Wells Fargo & Co. Chief Executive John Stumpf on Tuesday declined to tell the Senate Banking Committee whether he thought the executive in charge of the bank’s unit considered responsible for creating sham accounts should have her pay “clawed back.”
Stumpf, who’s also the bank’s chairman, told lawmakers that Carrie Tolstedt “chose to retire” at the end of this year, and he suggested that she was pushed out over the case, which resulted in $185 million in fines and penalties for the bank. Tolstedt, whose total compensation approached $10 million last year, is set to depart the bank with $125 million, a combination of cash and stock options.
“Will you personally support clawing back all or part of Ms. Tolstedt’s pay?” Sen. Elizabeth Warren (D-Mass.) asked Stumpf.
“I’m not going to in any way try to influence or prejudice the board,” Stumpf responded. “I’m not going to opine on that.”
“You keep saying, ‘the board, the board,’ as if these are strangers you met in a dark alley,” Sen. Elizabeth Warren (D-Mass.) responded. “You are not passive here. If you have nothing to do there, what are you doing serving as chairman of the board?”
The debate over Tolstedt’s pay comes as the Federal Reserve, Securities and Exchange Commission and other regulators finalize revised “clawback” rules proposed in April that would require large financial institutions to adopt policies allowing them to take back executives’ incentive-based pay in misconduct cases. The comment period for the proposed rule ended in July.
Lawmakers cast Stumpf’s characterization of employees’ misconduct as a misleading, incomplete picture of a systemic culture issue.
“Whether tacitly through sales guides and employee training manuals, which I’ve reviewed, or more explicitly from demands from hard-driving managers, you and your senior executives created an environment where this culture of deception and deceit thrived,” said Sen. Bob Menendez (D-N.J.).
Lawmakers further disputed the notion that the 5,300 employees fired over the case were acting independently.
“When thousands of people conduct the same kind of fraudulent activity, it’s a stretch to believe that every one of them independently conjured up this idea of how they would commit this fraud,” said Sen. Pat Toomey (R-Pa.).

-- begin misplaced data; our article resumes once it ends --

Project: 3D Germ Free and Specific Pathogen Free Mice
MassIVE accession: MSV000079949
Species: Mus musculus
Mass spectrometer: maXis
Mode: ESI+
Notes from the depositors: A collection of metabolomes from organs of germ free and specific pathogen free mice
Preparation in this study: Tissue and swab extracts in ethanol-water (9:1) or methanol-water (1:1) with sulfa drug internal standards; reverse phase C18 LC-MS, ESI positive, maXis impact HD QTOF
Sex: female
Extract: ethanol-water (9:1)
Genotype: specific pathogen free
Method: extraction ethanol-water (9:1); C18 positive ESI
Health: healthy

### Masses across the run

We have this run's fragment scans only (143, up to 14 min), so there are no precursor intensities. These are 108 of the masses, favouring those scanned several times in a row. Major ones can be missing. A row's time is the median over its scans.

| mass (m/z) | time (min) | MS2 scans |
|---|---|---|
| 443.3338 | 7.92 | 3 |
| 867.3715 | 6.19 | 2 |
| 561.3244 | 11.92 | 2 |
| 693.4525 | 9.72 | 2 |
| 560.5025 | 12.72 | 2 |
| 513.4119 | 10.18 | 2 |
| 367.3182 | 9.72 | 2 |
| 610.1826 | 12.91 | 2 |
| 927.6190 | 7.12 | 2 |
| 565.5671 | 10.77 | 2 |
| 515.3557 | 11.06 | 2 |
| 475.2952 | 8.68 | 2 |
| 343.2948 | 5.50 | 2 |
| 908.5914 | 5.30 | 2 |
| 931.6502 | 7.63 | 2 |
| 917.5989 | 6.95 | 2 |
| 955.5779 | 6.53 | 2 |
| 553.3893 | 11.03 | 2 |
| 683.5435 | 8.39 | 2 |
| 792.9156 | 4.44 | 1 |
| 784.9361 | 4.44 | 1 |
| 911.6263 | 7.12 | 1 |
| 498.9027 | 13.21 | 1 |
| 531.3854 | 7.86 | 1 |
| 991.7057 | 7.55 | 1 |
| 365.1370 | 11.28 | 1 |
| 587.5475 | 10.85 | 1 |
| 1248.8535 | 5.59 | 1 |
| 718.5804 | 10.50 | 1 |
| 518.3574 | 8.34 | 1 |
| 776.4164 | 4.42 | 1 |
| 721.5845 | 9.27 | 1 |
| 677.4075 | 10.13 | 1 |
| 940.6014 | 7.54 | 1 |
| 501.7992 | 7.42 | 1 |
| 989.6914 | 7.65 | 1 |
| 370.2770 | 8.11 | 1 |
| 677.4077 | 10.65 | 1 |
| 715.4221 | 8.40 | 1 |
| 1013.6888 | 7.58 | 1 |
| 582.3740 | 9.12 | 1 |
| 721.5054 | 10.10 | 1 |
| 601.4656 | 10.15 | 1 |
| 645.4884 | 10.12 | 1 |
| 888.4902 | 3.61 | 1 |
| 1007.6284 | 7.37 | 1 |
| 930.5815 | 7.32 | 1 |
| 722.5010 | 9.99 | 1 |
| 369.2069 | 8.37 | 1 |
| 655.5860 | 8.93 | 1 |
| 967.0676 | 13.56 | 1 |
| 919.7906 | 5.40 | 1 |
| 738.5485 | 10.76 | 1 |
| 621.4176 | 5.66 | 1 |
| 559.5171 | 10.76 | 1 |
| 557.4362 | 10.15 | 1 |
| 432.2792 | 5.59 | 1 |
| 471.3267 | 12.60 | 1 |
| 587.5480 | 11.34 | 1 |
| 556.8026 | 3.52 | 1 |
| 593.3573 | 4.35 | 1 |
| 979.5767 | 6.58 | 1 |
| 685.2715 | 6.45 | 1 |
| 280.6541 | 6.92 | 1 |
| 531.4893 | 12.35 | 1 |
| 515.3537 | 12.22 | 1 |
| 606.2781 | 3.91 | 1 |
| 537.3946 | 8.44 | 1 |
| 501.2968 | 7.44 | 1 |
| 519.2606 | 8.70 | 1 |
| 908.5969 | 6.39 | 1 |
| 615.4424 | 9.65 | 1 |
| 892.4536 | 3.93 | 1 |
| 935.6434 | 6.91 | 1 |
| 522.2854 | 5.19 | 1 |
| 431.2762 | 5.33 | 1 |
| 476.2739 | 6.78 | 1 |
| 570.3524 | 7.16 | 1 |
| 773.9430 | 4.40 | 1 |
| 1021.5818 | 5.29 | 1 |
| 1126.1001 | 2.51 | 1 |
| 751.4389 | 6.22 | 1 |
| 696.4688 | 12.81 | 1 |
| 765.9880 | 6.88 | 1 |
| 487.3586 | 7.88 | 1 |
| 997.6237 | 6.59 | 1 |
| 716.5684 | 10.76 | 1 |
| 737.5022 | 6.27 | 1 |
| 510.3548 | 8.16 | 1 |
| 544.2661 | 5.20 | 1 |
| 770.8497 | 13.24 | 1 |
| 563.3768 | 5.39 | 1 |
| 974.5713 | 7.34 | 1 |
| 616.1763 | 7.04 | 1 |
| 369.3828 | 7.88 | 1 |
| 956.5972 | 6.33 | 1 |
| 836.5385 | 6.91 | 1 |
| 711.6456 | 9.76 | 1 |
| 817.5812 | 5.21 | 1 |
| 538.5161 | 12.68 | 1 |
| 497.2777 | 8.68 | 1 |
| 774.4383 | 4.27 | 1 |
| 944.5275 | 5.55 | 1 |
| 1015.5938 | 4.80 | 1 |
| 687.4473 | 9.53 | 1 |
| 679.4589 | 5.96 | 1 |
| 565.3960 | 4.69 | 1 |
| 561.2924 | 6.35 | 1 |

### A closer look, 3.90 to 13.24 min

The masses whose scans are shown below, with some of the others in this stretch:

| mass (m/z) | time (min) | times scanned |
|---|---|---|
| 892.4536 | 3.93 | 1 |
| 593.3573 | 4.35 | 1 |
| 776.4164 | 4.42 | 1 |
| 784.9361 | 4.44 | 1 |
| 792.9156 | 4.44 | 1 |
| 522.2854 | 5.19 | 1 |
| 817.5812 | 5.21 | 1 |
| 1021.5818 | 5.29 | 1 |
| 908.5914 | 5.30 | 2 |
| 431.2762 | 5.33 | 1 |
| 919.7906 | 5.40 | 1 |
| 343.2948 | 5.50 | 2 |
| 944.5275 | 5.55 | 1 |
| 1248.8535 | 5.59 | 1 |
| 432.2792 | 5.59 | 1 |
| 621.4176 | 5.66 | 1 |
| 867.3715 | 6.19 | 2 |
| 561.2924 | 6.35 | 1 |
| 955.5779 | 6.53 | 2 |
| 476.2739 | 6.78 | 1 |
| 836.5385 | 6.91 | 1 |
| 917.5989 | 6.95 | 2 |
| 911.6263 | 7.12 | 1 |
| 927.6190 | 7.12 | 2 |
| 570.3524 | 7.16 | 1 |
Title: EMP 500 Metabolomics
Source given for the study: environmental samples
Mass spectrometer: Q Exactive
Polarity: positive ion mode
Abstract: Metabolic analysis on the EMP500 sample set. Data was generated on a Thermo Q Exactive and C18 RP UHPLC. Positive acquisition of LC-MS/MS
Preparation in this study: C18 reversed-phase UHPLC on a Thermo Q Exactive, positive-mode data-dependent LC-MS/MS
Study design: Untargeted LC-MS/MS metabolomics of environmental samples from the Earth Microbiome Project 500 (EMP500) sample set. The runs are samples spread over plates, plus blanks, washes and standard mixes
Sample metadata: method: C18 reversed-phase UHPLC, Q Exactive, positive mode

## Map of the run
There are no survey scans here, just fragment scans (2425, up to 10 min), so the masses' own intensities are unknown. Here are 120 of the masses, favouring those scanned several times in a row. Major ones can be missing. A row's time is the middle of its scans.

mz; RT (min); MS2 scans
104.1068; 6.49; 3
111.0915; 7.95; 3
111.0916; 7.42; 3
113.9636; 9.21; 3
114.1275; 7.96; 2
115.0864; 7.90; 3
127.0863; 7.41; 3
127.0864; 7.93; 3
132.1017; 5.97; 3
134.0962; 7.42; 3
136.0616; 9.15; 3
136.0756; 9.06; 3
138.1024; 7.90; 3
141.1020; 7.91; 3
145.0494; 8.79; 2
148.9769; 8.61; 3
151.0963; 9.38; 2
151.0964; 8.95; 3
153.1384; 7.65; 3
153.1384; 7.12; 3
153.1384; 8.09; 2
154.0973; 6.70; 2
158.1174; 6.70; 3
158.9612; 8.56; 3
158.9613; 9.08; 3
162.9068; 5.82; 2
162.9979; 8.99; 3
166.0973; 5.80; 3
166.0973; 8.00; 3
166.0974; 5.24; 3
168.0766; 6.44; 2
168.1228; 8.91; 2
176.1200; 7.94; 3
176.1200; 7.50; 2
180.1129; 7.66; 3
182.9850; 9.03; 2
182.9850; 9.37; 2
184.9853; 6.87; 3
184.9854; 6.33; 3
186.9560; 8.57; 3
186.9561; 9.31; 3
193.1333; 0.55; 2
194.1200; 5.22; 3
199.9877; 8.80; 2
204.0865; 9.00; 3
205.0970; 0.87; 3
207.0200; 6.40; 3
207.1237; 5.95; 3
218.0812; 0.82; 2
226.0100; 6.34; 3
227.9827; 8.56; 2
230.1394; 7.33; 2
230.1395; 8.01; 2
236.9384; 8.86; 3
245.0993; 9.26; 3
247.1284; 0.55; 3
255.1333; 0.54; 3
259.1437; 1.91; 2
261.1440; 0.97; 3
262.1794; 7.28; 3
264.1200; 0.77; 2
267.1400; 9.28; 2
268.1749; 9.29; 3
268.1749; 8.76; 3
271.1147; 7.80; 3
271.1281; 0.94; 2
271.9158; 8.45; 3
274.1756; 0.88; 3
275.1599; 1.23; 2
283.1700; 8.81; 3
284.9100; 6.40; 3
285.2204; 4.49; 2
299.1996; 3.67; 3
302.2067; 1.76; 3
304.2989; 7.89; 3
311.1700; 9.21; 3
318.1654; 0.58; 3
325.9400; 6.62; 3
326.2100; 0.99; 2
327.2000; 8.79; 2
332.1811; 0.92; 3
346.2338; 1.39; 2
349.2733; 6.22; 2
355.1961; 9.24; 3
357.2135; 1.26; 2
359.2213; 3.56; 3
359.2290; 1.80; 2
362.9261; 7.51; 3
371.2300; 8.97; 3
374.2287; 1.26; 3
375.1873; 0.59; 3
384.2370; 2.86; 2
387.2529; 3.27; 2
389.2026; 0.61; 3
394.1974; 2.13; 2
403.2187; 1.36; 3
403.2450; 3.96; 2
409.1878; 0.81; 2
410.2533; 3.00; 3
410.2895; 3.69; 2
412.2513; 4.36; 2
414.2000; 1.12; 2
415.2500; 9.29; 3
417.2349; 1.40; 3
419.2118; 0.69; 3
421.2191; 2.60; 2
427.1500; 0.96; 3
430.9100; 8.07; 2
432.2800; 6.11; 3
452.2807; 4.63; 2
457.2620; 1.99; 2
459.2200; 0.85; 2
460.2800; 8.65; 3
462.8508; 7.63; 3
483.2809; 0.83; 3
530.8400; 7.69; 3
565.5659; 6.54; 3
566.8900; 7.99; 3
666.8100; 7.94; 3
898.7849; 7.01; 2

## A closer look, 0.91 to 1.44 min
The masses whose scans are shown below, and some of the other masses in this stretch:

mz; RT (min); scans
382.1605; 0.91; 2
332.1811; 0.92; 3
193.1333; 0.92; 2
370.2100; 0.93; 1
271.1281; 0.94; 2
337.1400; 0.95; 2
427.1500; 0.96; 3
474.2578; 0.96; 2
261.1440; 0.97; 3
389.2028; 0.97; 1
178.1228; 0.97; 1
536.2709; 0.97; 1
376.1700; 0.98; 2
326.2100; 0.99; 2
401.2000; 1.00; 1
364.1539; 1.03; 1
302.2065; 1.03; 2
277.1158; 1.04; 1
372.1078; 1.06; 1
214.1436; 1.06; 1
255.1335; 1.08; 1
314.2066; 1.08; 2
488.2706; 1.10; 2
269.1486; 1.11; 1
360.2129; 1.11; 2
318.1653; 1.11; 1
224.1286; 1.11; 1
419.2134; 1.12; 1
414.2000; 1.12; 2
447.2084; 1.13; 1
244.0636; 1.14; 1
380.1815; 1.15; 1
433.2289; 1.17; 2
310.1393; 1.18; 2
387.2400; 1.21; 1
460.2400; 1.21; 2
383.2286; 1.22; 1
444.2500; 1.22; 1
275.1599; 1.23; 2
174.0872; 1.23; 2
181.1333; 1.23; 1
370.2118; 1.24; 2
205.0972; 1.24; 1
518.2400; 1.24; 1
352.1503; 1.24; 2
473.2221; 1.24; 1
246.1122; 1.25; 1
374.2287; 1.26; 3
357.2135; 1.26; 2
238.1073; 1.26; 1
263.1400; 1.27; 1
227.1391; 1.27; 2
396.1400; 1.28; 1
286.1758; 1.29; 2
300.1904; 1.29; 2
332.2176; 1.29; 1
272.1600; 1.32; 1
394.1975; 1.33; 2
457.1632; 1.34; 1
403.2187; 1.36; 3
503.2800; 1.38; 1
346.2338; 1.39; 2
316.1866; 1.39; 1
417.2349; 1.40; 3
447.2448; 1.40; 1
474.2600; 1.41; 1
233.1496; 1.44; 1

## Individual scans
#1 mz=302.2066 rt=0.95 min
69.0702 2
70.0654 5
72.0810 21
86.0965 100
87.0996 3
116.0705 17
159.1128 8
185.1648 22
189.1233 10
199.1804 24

Stumpf said there was no “scheme” at the bank to open fake accounts.
Senators also zeroed in on Wells Fargo’s workplace culture, saying Stumpf blamed rank-and-file employees rather than senior executives.
“You are scapegoating the people at the very bottom,” said Sen. Jeff Merkley (D-Ore.), who asked why Stumpf did not disclose the fraud to investors under Securities and Exchange Commission requirements to share “material” information.
“It was not a material event,” Stumpf responded.
In his testimony, Thomas Curry, the comptroller of the currency, said firing thousands of employees was considered material.
Consumer Financial Protection Bureau Director Richard Cordray, who also testified at the hearing, called the Wells Fargo case “the consequences of a diseased orchard” rather than “the stray misconduct of a few bad apples.” He declined to say whether his agency will recommend criminal charges to the Justice Department.
Curry said the OCC is reviewing sales practices at other large and mid-sized banks.
The House Financial Services Committee last week launched an investigation into the Wells Fargo scandal and said it plans told hold a hearing later this month. When asked by Morning Consult whether the Banking Committee would open its own probe, Chairman Richard Shelby (R-Ala.) left it up in the air.
“There are a lot of investigations going on now,” he said. “We’ll see what comes up.”
Sen. David Vitter (R-La.) said the case brought into question whether banks like Wells Fargo were “not only too big to fail but too big to manage and too big to regulate.”
Stumpf responded by saying, “This was a problem of focus, and not of size.”
Warren called for Stumpf to resign and face Securities and Exchange Commission and Justice Department criminal probes. She also lambasted him over the bank’s cross-selling tactics, which she said he advocated for in order to increase Wells Fargo’s stock value, and therefore his personal wealth.
Warren cited calls to shareholders from 2012 to 2014 in which she said Stumpf touted high cross-selling numbers. Stumpf responded by saying cross-selling — the practice of persuading existing customers to open more accounts — is “shorthand for deepening relationships.”
“I disagree with the fact that this is a massive fraud,” Stumpf said in response to some of Warren’s criticism.
CFPB’s Cordray noted that Wells Fargo notified the OCC about the fraud in 2013 but did not alert the CFPB until 2015.
“If any institution feels that they should divide and conquer among the regulators, they should know that that is a mistake,” he said.
The case brought the CFPB’s authority into focus, with several Democrats pointing to the case as proof of its legitimacy soon after House Republicans put forth a measure to alter its structure and funding.
“Wells Fargo may wish the CFPB would disappear, and some Republicans may keep trying to leash up this watchdog, but that’s not going to happen,” Warren said.